Friday on in2motorsports means another driver feature. Today we revisit another very special and talented name for you.
“Nobody knows how long he will live. Because of this fact you have to do as much as you can as fast as you can.”
A great quote from a great driver.
Karl Jochen Rindt was German born, but as he lost his wealthy parents to a bombing raid during the Second World War, he was raised by his grandparents in Austria. Somewhat predictably, he was a law unto himself as a child, regularly in trouble with the police for speeding.
Inspired by Wolfgang von Trips, he started competing in hill climbs before moving in to touring cars and single seaters, coming to England and purchasing a Formula Two Brabham.
His second race on these shores was a watershed moment, as the then-unknown Rindt beat Graham Hill, Jim Clark and Denny Hulme at Crystal Palace.
Rindt went on to dominate in Formula Two, and continued winning in the series even after making the move in to Formula One. Initially with Brabham in a one off drive in Austria, he followed up by signing a deal with Cooper for 1965 onwards. The cars were uncompetitive, but Rindt still managed to drag them to two seconds and a third in 1966 on his way to third place in the drivers’ championship. After another season without the potential for race wins, he left for Brabham, who had just won the last two world championships. The car was unreliable though, and after a poor season in which he retired from every race except two third places, he moved to Lotus.
Initially his relationship with Colin Chapman was a fragile one, especially after his rear wing supports failed at high speed in his second race for the team, causing him to crash in to the prone car of his team-mate Graham Hill, who had suffered exactly the same problem. He started to change his tune though once he won his first Grand Prix at Watkins Glen. While he was meant to start the 1970 season with the Lotus 72, the car wasn’t ready. It meant he was driving the outdated 49 in Monaco when a series of retirements promoted him from fifth to second, behind Jack Brabham. He quickly reeled Brabham in with a serious of record-breaking laps, before pressuring the Australian in to a mistake at the last corner of the last lap to take a memorable victory.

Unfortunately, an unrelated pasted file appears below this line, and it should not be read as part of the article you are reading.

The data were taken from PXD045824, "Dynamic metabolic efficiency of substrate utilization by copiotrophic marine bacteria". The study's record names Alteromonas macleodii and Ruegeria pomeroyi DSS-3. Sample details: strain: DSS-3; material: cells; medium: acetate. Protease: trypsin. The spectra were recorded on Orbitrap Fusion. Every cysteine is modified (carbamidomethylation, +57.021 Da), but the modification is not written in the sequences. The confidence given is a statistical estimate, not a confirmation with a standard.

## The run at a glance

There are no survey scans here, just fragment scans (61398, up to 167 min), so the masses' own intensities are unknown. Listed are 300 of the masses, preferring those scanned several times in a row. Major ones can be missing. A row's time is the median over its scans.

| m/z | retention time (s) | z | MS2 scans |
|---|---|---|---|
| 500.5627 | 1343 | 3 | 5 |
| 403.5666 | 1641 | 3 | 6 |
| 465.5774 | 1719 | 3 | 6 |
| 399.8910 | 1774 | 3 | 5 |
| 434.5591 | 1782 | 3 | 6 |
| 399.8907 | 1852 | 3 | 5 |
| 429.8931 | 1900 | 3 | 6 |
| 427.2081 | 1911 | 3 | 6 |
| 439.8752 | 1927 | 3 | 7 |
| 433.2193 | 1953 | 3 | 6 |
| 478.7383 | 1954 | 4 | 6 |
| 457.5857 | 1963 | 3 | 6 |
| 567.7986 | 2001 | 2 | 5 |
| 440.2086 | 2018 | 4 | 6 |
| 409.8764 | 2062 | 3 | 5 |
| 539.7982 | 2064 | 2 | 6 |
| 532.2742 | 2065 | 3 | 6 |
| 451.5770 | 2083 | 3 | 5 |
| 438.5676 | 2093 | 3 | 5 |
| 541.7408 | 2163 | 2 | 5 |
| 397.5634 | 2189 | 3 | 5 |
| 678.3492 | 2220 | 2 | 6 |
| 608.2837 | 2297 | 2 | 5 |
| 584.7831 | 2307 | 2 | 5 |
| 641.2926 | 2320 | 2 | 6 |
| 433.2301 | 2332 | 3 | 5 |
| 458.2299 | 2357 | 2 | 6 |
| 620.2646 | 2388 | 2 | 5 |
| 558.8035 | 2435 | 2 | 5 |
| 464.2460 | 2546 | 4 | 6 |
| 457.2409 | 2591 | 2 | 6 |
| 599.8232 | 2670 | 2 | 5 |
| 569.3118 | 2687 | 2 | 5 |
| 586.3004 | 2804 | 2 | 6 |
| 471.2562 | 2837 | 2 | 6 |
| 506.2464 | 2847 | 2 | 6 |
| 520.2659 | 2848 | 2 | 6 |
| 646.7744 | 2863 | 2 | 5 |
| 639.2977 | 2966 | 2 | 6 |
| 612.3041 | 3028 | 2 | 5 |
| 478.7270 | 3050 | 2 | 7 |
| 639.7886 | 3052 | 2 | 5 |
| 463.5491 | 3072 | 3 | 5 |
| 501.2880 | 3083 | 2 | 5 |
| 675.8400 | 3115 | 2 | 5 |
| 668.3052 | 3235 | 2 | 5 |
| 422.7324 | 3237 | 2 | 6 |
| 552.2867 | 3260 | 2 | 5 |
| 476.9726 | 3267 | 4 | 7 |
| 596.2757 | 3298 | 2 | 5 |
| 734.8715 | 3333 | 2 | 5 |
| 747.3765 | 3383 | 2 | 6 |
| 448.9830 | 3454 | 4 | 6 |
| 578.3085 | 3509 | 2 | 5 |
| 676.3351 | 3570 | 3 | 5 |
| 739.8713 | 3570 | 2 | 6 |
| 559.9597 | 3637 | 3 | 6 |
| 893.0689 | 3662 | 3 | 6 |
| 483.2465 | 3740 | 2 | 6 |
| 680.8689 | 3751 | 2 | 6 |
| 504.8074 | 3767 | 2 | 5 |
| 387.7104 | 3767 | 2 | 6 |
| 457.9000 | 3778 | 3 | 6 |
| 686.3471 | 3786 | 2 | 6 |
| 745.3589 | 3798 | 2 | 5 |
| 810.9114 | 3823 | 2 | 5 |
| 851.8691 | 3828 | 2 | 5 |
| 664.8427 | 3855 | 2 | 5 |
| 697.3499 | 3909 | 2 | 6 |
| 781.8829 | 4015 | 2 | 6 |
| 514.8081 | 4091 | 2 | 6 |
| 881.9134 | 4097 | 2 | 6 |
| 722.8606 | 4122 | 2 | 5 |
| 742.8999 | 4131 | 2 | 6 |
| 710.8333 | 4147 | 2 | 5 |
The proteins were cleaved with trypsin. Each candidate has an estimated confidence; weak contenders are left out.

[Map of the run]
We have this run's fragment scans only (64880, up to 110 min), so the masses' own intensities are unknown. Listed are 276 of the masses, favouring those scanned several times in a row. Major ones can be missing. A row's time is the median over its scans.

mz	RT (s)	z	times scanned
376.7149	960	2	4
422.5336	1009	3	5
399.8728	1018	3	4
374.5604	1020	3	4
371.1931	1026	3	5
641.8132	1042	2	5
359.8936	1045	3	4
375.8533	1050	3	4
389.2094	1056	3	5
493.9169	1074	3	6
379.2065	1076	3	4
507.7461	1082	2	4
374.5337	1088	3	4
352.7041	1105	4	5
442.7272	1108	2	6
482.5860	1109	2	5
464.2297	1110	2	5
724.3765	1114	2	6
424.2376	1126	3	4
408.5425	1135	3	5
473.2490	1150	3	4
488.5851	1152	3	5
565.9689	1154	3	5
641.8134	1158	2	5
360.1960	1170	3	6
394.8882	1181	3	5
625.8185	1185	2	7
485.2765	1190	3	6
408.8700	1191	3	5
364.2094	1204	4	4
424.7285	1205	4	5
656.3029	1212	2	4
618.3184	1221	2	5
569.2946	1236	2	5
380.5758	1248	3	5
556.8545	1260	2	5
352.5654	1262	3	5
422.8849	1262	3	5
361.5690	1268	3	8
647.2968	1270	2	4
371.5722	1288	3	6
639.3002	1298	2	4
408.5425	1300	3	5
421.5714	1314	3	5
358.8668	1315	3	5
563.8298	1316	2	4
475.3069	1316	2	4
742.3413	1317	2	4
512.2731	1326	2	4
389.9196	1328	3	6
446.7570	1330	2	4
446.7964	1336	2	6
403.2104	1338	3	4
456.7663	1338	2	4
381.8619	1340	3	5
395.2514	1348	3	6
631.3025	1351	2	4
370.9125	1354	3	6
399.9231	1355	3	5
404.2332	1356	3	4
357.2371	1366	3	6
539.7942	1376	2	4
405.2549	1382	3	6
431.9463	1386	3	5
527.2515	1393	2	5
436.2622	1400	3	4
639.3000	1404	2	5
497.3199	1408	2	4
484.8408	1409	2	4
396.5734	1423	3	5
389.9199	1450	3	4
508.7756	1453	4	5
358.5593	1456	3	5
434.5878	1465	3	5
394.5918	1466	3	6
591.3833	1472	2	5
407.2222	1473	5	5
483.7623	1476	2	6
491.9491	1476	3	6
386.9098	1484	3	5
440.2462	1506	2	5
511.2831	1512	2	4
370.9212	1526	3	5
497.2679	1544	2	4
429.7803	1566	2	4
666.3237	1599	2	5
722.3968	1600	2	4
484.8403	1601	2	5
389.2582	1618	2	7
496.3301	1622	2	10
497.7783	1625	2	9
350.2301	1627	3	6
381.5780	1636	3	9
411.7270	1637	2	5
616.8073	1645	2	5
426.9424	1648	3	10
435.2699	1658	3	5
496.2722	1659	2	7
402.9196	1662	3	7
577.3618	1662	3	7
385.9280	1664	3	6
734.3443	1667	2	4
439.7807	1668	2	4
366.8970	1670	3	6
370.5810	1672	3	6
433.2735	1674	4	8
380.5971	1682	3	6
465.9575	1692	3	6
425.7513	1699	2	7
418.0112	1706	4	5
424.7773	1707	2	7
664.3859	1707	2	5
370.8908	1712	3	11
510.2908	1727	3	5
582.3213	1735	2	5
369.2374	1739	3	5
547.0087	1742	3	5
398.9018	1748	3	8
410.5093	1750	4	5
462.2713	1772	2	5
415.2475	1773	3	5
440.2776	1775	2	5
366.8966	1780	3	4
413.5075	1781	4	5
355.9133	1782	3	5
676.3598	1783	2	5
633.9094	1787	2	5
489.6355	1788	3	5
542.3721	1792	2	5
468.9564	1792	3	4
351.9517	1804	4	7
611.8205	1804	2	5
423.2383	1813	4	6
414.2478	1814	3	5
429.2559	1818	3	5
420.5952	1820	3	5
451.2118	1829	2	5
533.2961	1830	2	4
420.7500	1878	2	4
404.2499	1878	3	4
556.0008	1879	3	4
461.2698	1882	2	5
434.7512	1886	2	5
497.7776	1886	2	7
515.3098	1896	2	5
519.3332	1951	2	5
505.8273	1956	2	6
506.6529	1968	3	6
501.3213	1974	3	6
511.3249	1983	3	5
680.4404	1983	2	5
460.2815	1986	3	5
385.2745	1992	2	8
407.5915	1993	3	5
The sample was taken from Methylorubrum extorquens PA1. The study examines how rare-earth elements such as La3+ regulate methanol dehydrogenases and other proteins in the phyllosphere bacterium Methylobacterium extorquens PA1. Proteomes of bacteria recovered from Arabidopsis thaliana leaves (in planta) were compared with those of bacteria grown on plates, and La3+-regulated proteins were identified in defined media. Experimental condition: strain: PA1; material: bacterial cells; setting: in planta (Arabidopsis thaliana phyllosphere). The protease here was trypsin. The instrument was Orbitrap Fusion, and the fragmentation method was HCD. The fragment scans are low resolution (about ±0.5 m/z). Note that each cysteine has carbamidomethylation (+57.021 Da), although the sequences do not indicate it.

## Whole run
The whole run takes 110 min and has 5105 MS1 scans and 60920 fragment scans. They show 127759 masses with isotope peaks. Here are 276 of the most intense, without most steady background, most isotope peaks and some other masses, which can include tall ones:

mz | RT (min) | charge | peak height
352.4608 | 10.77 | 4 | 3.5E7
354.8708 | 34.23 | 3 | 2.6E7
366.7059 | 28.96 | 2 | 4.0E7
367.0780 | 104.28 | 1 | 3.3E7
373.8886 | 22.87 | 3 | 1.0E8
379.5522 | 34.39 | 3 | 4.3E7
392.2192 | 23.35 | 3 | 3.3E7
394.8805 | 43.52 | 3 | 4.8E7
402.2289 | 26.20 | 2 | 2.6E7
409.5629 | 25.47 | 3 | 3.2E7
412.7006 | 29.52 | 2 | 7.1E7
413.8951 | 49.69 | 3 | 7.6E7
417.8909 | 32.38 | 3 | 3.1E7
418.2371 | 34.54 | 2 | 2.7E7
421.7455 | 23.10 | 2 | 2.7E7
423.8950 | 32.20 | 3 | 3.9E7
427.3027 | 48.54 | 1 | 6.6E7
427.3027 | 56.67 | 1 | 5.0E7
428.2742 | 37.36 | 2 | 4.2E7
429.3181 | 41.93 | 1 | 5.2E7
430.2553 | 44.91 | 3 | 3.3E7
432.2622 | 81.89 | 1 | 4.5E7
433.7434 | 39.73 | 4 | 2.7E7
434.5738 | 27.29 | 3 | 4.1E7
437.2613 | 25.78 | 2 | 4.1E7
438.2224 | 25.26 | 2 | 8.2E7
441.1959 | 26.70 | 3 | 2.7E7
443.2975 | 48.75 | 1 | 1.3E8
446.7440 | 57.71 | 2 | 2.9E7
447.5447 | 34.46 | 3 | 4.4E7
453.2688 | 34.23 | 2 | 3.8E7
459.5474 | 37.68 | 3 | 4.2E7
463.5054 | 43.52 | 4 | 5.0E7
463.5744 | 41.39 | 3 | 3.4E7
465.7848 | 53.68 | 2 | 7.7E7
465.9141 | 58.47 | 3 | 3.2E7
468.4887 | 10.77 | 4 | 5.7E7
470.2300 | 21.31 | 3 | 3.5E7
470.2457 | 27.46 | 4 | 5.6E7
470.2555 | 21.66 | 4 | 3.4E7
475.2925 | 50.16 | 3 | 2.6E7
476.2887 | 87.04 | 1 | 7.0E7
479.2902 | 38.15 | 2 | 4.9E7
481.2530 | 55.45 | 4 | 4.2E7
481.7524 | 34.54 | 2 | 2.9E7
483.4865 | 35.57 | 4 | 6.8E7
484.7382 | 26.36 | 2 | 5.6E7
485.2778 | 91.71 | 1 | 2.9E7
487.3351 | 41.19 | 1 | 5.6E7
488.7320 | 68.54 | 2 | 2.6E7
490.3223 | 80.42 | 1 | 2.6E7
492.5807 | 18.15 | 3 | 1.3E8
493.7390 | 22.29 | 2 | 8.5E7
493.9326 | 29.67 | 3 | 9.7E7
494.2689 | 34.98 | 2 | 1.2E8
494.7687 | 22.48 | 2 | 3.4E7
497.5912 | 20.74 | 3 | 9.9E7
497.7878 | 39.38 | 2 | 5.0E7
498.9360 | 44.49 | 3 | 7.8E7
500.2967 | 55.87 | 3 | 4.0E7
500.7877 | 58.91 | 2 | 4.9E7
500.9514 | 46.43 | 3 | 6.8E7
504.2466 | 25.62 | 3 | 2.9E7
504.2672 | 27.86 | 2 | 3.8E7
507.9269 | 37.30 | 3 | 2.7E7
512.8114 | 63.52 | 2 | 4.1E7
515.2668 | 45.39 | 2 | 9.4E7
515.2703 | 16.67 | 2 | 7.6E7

Two races later and the Lotus 72 was in his hands. Suddenly equipped with a car that matched his talent, Rindt began to lay claim to the world championship with four consecutive victories in the Netherlands, France, Britain and Germany. The deaths of his friends Bruce McLaren and Piers Courage had shaken Rindt though, and with the championship in sight he promised his wife he would retire from Formula One if he became world champion.
Then, on September 5, 1970 at Monza, Rindt was taking part in practice for the Italian Grand Prix. With the Ferrari’s having boasted a much higher top speed in the previous race, some drivers chose to take the wings off their car in order to reduce drag on the long straights. Towards the end of the session, Rindt hit the brakes approaching the Parabolica, but his front right brakeshaft failed and his car speared left in to the barriers. He was killed at the same track as his hero von Trips had been. Lotus withdrew from the following race, and when they returned, his replacement Emerson Fittipaldi won in the United States to confirm Rindt’s title, the only posthumous world champion to date.
Rindt never became an Austrian citizen, but did spend his whole career in motorsport using an Austrian racing licence.
His aggressive style was both entertaining and fast, endearing him to spectators who always felt he was about to lose control, and throughout his early career he either crashed or won. It was hardly a style to preserve his machinery though, and caused him to retire from 35 of his 60 race starts, though his talent in the fast and reliable Lotus 72 was clear to see.
Images; Sutton Images
Number of books on Rindt here.
An excellent documentary here.
Tribute video (Part in German) here.
Click images to enlarge,